This documentary looks at the construction of a replica of the HMS Bounty, in Whangerei. The ship was commissioned to be built for a David Lean (Lawrence of Arabia) film of the famous mutiny. Fidelity to the original is paramount, except the 20th Century edition has a steel hull. Construction of the boat carries on regardless of uncertain fortunes of the film, as producer Dino De Laurentiis and David Lean part ways. The Lean film was ultimately unmade after financing faltered, but the boat went on to star in Kiwi director Roger Donaldson's film of the story.
Contact was introduced as TV2’s slot for local documentaries when TVNZ was established in 1980. At 7pm on Monday nights, it featured 30 minute programmes made both in-house and by independent producers. Multiple episode series within the strand included historian Les Cleveland’s archive based Not So Long Ago, and Ian Taylor Adventures, where the former Spot On presenter tried his hand at various extreme sports. The Contact brand was transferred to TV1 in 1981, as TV2 began to move towards more of an entertainment focus.
This Feltex Award-winning documentary follows two grandchildren of Tommy Solomon — the last full-blooded Moriori — on a pilgrimage to Rēkohu in the Chatham Islands, to rediscover their heritage. They learn about 1000 years of Moriori settlement: Polynesian origins, pacifist beliefs (tragically tested by 19th Century Māori invasion), carvings and a seafood-based way of life. Years before Michael King’s 1989 book Moriori: A People Discovered and Barry Barclay film Feathers of Peace, this 1980 doco launched a revival of Moriori culture, and revised popular misconceptions.
In 1885 the NZ Government used legislation to take ownership of sections of Bastion Point (Takaparawhau) for defence purposes. This ancestral Māori land belonging to Ngāti Whātua was never returned, and in 1976 Crown announced plans to sell off land for housing. Joe Hawke led a group of peaceful protesters which occupied the land for 507 days, until they were forcibly removed by 700+ police and soldiers. This documentary, which screened as part of the Perspective current affairs series, examines some of the issues behind the protest that polarised a nation.
In the one channel days of the early 1970s, the Survey slot was the place to find local documentaries. Topics ranged across the board, from social issues (alcoholism, runaway children) to the potentially humdrum (an AGM meeting) to the surprisingly experimental (music film The Unbelievable Glory of the Human Voice). After extended campaigning by producer John O’Shea, emerging independent filmmakers, including Tony Williams and Roger Donaldson, joined the party — bringing fresh creativity and new techniques to the traditional gentle, narration-heavy doco format.
Current affairs show Gallery took on controversial topics of the day, most famously in a Brian Edwards interview which solved a Post Office industrial dispute live on-air. Produced by Des Monaghan, it began as a studio-based programme that discussed political issues, but was soon expanded. Edwards’ confrontational style of interrogating public figures was new to New Zealand TV, and polarised viewers. It saw Edwards (the "mad mauler") become a household name, and earned him a reputation as a hardline interviewer. He was succeeded as host by David Exel.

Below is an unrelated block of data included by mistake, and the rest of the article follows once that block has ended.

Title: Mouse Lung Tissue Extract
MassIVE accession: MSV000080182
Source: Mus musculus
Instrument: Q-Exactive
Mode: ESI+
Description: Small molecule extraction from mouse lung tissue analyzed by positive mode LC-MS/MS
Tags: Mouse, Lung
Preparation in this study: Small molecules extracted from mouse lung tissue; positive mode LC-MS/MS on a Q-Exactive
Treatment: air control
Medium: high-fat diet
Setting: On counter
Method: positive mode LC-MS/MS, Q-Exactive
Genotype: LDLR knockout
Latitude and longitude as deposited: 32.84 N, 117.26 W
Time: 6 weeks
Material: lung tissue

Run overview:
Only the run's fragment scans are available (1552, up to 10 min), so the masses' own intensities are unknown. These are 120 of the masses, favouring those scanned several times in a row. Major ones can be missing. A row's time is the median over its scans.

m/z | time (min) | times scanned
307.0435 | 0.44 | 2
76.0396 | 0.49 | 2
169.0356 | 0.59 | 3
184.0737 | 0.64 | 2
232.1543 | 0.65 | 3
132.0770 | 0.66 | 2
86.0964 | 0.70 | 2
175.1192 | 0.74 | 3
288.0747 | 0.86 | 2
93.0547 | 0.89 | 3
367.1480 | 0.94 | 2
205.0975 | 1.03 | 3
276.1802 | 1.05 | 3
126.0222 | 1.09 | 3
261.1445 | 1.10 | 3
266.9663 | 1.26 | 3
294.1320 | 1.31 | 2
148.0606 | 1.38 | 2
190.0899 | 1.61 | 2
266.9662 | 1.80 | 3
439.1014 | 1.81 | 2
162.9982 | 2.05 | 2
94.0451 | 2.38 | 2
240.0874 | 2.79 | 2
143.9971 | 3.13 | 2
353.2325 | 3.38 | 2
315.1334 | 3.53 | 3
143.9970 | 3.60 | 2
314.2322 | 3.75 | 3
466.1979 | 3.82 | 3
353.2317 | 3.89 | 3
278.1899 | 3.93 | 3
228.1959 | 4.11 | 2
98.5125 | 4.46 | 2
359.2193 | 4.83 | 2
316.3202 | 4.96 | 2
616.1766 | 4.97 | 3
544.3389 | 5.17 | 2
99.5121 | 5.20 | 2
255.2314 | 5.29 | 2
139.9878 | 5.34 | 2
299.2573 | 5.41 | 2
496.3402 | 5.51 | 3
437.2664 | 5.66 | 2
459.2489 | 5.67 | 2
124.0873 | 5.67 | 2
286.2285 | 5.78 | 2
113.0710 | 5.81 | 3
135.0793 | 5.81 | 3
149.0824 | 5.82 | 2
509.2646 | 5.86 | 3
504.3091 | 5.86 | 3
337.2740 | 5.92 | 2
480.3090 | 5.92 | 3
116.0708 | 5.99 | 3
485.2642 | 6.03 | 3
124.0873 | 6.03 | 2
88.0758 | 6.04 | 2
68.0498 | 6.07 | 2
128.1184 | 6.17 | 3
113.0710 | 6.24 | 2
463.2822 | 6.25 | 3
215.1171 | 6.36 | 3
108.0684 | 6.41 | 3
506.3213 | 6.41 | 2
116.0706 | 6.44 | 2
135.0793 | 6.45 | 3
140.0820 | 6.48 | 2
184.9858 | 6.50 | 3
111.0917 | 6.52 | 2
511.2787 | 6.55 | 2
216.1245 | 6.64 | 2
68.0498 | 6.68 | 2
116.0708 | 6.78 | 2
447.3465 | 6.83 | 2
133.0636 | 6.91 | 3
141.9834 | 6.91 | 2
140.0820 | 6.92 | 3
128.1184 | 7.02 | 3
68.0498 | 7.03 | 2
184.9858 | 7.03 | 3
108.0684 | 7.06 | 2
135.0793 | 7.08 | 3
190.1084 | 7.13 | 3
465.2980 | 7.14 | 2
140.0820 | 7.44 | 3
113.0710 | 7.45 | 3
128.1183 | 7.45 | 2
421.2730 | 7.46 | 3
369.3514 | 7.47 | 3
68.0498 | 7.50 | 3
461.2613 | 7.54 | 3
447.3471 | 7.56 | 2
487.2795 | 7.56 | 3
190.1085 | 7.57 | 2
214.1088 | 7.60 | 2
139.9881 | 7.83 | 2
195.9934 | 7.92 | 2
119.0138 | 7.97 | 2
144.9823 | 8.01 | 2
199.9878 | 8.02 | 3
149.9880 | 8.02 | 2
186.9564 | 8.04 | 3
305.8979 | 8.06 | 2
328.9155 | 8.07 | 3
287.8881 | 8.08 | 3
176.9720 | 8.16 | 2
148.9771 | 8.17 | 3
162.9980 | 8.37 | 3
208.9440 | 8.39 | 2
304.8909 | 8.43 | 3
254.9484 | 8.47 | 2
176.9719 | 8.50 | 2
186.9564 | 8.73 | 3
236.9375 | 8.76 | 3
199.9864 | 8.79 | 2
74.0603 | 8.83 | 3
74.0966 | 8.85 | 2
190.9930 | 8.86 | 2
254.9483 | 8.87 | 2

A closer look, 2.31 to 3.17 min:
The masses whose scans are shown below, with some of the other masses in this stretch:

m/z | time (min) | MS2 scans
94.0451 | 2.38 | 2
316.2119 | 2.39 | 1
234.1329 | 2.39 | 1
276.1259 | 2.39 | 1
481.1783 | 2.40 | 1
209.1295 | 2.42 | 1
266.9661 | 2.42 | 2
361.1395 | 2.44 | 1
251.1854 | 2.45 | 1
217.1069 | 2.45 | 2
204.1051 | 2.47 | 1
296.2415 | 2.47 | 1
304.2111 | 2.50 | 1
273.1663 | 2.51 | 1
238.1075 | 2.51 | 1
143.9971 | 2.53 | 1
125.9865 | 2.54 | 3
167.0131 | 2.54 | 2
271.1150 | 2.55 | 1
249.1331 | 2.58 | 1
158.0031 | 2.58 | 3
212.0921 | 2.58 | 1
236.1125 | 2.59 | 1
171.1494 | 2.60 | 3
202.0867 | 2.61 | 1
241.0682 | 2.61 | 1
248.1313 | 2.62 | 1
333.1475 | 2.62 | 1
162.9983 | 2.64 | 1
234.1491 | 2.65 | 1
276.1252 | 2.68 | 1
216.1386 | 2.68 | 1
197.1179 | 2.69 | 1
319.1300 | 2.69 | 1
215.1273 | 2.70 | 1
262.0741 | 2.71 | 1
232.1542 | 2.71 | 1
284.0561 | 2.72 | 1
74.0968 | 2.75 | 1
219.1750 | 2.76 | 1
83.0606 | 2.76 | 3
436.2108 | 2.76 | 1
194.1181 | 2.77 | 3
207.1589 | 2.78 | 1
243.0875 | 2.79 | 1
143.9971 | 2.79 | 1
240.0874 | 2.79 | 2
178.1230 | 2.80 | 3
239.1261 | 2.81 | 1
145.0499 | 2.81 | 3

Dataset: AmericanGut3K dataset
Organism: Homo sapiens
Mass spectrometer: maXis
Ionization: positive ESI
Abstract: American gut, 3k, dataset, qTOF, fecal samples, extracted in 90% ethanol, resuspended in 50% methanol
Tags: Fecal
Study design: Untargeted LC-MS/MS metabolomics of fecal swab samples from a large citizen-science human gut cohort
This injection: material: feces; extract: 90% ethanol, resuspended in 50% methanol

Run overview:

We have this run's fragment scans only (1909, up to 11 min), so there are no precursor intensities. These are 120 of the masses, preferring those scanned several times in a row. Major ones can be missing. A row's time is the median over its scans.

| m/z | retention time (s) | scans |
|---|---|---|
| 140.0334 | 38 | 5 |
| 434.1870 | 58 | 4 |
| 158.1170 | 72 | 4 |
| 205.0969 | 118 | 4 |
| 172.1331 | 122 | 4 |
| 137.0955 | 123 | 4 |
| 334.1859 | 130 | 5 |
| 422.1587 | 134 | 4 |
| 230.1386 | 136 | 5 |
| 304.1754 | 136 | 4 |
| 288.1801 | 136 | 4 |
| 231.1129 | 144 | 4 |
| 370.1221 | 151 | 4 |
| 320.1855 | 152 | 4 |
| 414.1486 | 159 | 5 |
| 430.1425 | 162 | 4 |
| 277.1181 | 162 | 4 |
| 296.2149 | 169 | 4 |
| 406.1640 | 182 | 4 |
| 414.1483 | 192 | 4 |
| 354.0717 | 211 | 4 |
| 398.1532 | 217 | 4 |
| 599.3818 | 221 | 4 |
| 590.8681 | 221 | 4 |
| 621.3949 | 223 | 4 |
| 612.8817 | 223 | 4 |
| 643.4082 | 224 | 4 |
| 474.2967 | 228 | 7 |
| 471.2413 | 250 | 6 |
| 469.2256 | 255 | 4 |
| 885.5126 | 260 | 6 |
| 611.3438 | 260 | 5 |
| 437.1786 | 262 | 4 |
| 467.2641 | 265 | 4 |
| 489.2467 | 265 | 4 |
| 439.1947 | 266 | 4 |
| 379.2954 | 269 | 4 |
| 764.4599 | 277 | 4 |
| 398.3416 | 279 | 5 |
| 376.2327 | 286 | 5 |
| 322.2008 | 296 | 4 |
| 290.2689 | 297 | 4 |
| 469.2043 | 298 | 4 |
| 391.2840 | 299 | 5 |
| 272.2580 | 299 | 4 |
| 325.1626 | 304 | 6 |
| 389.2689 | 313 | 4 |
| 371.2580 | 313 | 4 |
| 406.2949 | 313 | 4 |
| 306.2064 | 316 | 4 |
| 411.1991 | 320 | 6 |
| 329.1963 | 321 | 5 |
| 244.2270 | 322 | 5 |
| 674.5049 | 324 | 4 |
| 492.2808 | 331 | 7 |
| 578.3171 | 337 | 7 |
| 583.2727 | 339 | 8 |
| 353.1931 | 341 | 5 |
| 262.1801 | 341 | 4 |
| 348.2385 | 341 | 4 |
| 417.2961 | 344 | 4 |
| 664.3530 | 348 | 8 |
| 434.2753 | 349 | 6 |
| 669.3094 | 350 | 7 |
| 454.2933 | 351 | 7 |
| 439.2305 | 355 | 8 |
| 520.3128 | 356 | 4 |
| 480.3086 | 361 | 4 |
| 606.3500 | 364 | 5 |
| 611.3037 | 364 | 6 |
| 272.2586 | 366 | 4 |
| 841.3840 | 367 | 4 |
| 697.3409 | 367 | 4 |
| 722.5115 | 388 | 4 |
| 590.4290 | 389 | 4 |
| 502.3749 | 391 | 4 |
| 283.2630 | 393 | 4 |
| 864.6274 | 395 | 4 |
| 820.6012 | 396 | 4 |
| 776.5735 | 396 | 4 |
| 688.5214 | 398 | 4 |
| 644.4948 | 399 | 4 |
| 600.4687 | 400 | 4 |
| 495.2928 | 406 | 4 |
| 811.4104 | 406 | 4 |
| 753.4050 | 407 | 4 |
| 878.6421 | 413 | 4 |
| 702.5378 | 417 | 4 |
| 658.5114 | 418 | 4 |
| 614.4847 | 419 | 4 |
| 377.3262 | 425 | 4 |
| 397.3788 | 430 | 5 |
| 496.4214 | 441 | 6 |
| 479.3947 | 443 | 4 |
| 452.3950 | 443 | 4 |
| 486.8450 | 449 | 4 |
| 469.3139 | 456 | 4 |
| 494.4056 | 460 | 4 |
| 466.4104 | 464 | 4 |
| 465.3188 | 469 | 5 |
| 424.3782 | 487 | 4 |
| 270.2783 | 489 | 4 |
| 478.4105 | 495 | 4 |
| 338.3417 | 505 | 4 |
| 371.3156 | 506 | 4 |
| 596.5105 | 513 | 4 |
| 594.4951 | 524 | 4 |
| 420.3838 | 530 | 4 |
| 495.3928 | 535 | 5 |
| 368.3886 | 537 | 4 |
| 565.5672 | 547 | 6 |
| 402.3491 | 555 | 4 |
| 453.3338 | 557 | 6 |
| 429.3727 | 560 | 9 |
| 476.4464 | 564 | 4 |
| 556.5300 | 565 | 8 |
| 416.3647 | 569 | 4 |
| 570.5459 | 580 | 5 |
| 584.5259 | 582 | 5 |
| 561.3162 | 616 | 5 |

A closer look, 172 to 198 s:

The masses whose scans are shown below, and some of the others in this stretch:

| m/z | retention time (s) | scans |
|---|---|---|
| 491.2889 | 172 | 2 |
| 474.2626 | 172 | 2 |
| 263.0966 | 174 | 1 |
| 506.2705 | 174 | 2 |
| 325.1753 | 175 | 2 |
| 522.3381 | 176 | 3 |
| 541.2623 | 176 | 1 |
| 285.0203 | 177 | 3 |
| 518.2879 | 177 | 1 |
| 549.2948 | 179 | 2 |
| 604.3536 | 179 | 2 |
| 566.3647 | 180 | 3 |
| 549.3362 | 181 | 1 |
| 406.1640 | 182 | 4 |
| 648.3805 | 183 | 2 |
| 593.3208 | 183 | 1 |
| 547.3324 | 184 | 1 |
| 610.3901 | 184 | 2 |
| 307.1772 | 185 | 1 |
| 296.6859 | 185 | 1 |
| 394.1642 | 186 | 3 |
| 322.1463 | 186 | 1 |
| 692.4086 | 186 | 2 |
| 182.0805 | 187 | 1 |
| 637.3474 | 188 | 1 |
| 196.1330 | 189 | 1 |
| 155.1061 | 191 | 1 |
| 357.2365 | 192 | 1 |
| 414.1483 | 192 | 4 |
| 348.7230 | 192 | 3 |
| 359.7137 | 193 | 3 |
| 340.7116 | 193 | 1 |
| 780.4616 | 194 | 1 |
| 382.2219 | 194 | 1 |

Nightly magazine-style show Town and Around played on New Zealand screens during the second half of the 60s. Hosted by Peter Read, this end-of-1968 special from the Wellington edition showcases highlights from over 500 items that year. The concentration is on lighter material, most famously a hoax piece on a farmer who puts gumboots on his turkeys. In another piece reporter John Shrapnell discovers that locked cars in the city tend to be the exception. Also featured: an interview with entertainer Rolf Harris, and an impromptu Kiwi street-Hamlet.
Town and Around was a nightly magazine show, covering everything from current affairs and studio interviews to slapstick to stunts; including a notorious spoof on a farmer who shod his turkeys in gumboots. A popular and wide-ranging regional series, it ran for five years from 1965, and was the training ground for a generation of industry professionals (Brian Edwards, David McPhail, and Des Monaghan amongst many others). Town and Around was made prior to a national network link, and editions came out of Auckland, Wellington, Christchurch and Dunedin.
Launched in October 1964, Compass was the first local programme to provide regular coverage of politically sensitive topics. Alongside the job of reporting on the news from a NZ perspective, Compass was the first to file comprehensive news reports from overseas. The controversial banning of a programme on the changeover to decimal currency became a flashpoint in 1966. This led to the high profile resignation of producer Gordon Bick. Compass can now be seen as the forerunner to Close Up, Foreign Correspondent and more recently Sunday.